Cervélo’s New ZFS-5 Is Their Worst Kept Secret

Cervélo’s New ZFS-5 Is Their Worst Kept Secret

Cervélo's least secret new bike, the ZFS-5 has launched, and it's probably their most left-field bike to date. Big, knobby tires, flat bars and suspension front and rear - yes it's a full-suspension mountain bike, a first for the typically road-based company. Building on their race-winning pedigree, the ZFS is of course a cross-country race bike, designed for pushing hard and going fast, and complements the ZHT-5, launched last year.

Led by the Jumbo Visma race team, Cervélo have been expanding their lineup to cover the XC discipline for top racers Milan Vader and Fem van Empel to compete on the world stage, starting with the Nove Mesto UCI World Cup. In short it's a proper race bike, ready for competition right out the box. Designed with modern XCO race tracks in mind, the ZFS-5 is a a fully modern bike with progressive geometry and suspension numbers, for the most aggressive courses.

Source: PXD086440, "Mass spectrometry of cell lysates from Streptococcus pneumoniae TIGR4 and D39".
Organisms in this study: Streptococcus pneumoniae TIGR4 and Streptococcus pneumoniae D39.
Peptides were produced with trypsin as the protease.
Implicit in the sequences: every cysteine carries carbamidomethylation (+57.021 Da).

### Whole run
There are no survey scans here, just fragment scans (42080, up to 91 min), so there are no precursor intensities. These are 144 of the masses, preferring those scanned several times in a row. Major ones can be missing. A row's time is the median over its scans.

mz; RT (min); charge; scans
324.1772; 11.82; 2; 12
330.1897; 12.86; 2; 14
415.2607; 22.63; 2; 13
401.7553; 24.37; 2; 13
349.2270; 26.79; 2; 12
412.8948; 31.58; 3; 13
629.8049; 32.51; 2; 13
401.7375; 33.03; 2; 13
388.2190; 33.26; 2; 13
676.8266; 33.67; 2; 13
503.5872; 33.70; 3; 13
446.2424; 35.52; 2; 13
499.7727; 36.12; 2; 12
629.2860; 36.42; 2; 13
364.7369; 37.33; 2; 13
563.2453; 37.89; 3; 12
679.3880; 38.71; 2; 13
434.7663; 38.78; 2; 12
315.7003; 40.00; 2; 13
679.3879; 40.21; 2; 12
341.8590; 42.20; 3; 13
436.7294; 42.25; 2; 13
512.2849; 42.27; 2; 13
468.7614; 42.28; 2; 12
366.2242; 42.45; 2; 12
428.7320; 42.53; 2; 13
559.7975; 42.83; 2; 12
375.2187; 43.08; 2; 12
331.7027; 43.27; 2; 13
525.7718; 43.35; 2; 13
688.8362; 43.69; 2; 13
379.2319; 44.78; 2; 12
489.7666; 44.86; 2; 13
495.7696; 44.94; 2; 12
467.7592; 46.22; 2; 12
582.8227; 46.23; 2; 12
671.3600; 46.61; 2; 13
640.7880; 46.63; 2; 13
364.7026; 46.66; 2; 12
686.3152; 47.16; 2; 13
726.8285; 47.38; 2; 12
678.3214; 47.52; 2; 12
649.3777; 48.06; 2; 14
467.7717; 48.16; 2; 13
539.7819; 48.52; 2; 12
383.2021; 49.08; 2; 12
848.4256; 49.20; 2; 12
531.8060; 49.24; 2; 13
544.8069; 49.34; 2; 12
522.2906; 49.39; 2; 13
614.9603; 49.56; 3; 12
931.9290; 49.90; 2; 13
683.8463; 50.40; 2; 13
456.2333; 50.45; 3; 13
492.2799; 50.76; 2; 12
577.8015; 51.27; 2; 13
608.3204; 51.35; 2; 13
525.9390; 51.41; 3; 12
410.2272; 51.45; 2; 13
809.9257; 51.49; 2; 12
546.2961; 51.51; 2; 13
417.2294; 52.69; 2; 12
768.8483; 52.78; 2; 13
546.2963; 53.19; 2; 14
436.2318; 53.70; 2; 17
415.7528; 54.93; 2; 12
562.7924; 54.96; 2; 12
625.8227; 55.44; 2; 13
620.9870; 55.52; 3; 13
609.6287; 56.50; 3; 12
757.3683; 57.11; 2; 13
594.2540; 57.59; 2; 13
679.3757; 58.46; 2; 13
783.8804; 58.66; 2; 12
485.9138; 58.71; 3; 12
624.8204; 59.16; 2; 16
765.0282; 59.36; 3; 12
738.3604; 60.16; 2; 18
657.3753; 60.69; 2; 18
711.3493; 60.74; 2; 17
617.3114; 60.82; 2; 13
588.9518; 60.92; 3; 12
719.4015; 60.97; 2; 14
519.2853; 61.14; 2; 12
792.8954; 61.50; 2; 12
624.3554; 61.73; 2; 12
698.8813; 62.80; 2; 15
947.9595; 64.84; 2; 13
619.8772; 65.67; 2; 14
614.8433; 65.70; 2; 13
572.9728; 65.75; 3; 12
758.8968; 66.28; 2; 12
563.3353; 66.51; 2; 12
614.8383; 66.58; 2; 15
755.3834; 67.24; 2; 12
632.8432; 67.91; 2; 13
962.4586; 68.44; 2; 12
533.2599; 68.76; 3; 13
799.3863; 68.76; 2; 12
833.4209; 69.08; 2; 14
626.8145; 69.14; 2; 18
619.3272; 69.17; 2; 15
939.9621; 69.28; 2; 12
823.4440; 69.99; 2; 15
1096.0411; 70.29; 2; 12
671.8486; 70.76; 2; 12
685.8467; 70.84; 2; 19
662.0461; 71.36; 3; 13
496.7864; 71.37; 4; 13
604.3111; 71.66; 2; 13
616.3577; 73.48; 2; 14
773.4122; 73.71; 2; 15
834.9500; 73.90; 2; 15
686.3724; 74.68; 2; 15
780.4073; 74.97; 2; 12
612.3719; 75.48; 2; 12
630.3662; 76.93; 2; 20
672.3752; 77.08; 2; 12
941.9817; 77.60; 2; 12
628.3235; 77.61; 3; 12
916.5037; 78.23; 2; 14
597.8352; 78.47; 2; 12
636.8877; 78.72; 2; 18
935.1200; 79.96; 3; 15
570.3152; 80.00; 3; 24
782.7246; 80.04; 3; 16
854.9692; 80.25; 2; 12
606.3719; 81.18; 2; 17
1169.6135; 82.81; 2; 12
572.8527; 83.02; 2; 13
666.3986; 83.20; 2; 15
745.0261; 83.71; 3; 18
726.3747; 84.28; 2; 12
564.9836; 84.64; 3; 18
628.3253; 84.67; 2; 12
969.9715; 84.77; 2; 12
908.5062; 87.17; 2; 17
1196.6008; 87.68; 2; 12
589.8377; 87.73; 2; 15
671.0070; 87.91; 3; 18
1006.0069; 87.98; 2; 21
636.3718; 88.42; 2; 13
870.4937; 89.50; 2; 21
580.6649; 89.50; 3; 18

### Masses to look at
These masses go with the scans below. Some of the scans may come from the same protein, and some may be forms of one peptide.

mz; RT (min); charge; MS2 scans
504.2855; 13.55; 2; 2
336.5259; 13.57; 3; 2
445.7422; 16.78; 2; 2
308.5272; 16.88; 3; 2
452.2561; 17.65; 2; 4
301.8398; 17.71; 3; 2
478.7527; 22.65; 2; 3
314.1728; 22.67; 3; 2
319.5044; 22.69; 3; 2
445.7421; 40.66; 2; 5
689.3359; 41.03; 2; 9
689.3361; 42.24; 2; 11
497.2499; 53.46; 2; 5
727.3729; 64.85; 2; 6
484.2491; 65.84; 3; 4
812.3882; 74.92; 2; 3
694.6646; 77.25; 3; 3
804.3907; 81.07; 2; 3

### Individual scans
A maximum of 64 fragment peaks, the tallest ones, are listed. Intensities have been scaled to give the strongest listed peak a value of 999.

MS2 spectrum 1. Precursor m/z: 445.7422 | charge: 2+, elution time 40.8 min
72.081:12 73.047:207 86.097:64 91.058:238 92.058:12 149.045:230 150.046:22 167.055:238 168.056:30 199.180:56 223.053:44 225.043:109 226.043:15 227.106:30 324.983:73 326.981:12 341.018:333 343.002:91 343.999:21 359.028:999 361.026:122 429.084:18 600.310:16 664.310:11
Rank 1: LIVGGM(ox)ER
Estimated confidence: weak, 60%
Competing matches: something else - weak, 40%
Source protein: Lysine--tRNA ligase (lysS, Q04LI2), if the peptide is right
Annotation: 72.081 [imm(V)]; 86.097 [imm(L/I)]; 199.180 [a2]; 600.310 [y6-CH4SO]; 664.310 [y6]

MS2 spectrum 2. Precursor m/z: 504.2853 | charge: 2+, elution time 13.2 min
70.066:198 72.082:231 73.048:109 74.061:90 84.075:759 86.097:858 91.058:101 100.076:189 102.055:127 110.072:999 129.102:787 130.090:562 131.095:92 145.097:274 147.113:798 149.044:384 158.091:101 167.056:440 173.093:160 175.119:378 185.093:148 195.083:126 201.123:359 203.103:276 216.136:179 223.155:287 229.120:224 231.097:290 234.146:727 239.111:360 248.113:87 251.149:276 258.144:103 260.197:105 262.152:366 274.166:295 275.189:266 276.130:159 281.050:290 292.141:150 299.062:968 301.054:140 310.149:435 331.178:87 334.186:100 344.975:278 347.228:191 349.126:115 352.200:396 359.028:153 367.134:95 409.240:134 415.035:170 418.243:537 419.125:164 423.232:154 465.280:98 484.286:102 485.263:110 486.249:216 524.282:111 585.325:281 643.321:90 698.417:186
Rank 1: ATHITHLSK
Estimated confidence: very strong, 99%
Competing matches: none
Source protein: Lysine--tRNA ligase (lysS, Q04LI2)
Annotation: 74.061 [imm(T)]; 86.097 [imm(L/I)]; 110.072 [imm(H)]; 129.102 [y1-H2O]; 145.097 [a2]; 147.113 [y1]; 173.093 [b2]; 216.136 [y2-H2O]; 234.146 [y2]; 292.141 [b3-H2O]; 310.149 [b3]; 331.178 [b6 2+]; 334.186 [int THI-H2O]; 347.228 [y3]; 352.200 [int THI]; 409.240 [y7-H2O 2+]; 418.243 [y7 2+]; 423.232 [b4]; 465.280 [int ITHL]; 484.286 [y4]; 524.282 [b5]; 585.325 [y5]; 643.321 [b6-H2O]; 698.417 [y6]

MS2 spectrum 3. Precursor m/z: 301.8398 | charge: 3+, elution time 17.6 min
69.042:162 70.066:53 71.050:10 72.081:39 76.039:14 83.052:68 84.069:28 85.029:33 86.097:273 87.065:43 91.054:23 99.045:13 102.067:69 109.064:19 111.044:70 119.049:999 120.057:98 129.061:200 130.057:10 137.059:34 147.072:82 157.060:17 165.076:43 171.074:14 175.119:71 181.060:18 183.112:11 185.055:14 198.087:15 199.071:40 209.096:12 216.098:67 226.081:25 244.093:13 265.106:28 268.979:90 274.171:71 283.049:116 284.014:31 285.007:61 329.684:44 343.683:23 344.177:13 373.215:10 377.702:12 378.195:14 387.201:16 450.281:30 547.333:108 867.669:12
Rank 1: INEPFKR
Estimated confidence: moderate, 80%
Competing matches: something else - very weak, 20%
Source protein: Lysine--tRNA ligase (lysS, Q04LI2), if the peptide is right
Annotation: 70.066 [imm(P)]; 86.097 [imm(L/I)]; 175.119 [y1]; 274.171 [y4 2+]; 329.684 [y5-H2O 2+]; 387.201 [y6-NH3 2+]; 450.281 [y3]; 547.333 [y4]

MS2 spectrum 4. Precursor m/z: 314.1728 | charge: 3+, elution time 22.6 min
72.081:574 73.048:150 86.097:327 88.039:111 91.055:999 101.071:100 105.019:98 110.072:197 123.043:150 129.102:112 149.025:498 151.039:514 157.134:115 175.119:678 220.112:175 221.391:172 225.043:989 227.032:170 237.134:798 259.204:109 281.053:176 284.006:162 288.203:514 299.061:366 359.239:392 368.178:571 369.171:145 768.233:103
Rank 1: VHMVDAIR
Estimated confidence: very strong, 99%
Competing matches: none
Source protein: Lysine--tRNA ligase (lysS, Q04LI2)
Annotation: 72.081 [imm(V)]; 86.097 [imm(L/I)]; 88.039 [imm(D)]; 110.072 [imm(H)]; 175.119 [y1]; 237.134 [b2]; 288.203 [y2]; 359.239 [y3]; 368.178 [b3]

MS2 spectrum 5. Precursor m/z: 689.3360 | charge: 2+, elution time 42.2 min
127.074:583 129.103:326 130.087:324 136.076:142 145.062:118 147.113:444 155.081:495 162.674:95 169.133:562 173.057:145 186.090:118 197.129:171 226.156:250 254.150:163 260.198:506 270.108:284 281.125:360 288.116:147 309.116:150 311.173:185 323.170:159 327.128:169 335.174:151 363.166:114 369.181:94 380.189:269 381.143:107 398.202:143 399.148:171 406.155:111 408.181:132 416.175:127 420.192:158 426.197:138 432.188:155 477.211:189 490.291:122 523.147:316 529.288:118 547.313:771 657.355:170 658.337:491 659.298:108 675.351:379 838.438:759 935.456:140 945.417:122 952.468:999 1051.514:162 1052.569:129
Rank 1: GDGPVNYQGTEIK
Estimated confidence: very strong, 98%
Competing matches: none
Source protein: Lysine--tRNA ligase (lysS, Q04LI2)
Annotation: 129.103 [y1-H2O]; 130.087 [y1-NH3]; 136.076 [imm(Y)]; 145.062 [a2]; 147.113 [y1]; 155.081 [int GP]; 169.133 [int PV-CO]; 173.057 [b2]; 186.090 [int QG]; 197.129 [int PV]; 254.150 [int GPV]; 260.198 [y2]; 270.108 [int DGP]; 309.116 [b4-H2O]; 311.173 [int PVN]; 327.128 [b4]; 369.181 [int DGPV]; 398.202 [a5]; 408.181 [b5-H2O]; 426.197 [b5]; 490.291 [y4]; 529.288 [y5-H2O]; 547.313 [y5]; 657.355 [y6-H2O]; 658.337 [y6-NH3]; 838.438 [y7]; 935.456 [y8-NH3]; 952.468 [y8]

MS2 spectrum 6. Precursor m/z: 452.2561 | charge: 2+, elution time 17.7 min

Cervelo ZFS-5Photo: Geoff Livingston

Head tube angle isn't everything though, Cervélo tuned the suspension for high levels of anti-squat, meaning less pedal bob and more traction. This combined with a low overall weight and  and a wildly fast and efficient ride on the way up and a confident descender on the way back down. Two travel models in the ZFS-5 100 and ZFS-5 120 leave options open for either a no-compromises short travel race bike, or something a little more capable and comfortable for gnarlier courses, stage racing or general trail riding with a focus on climbing efficiency.

Frame Details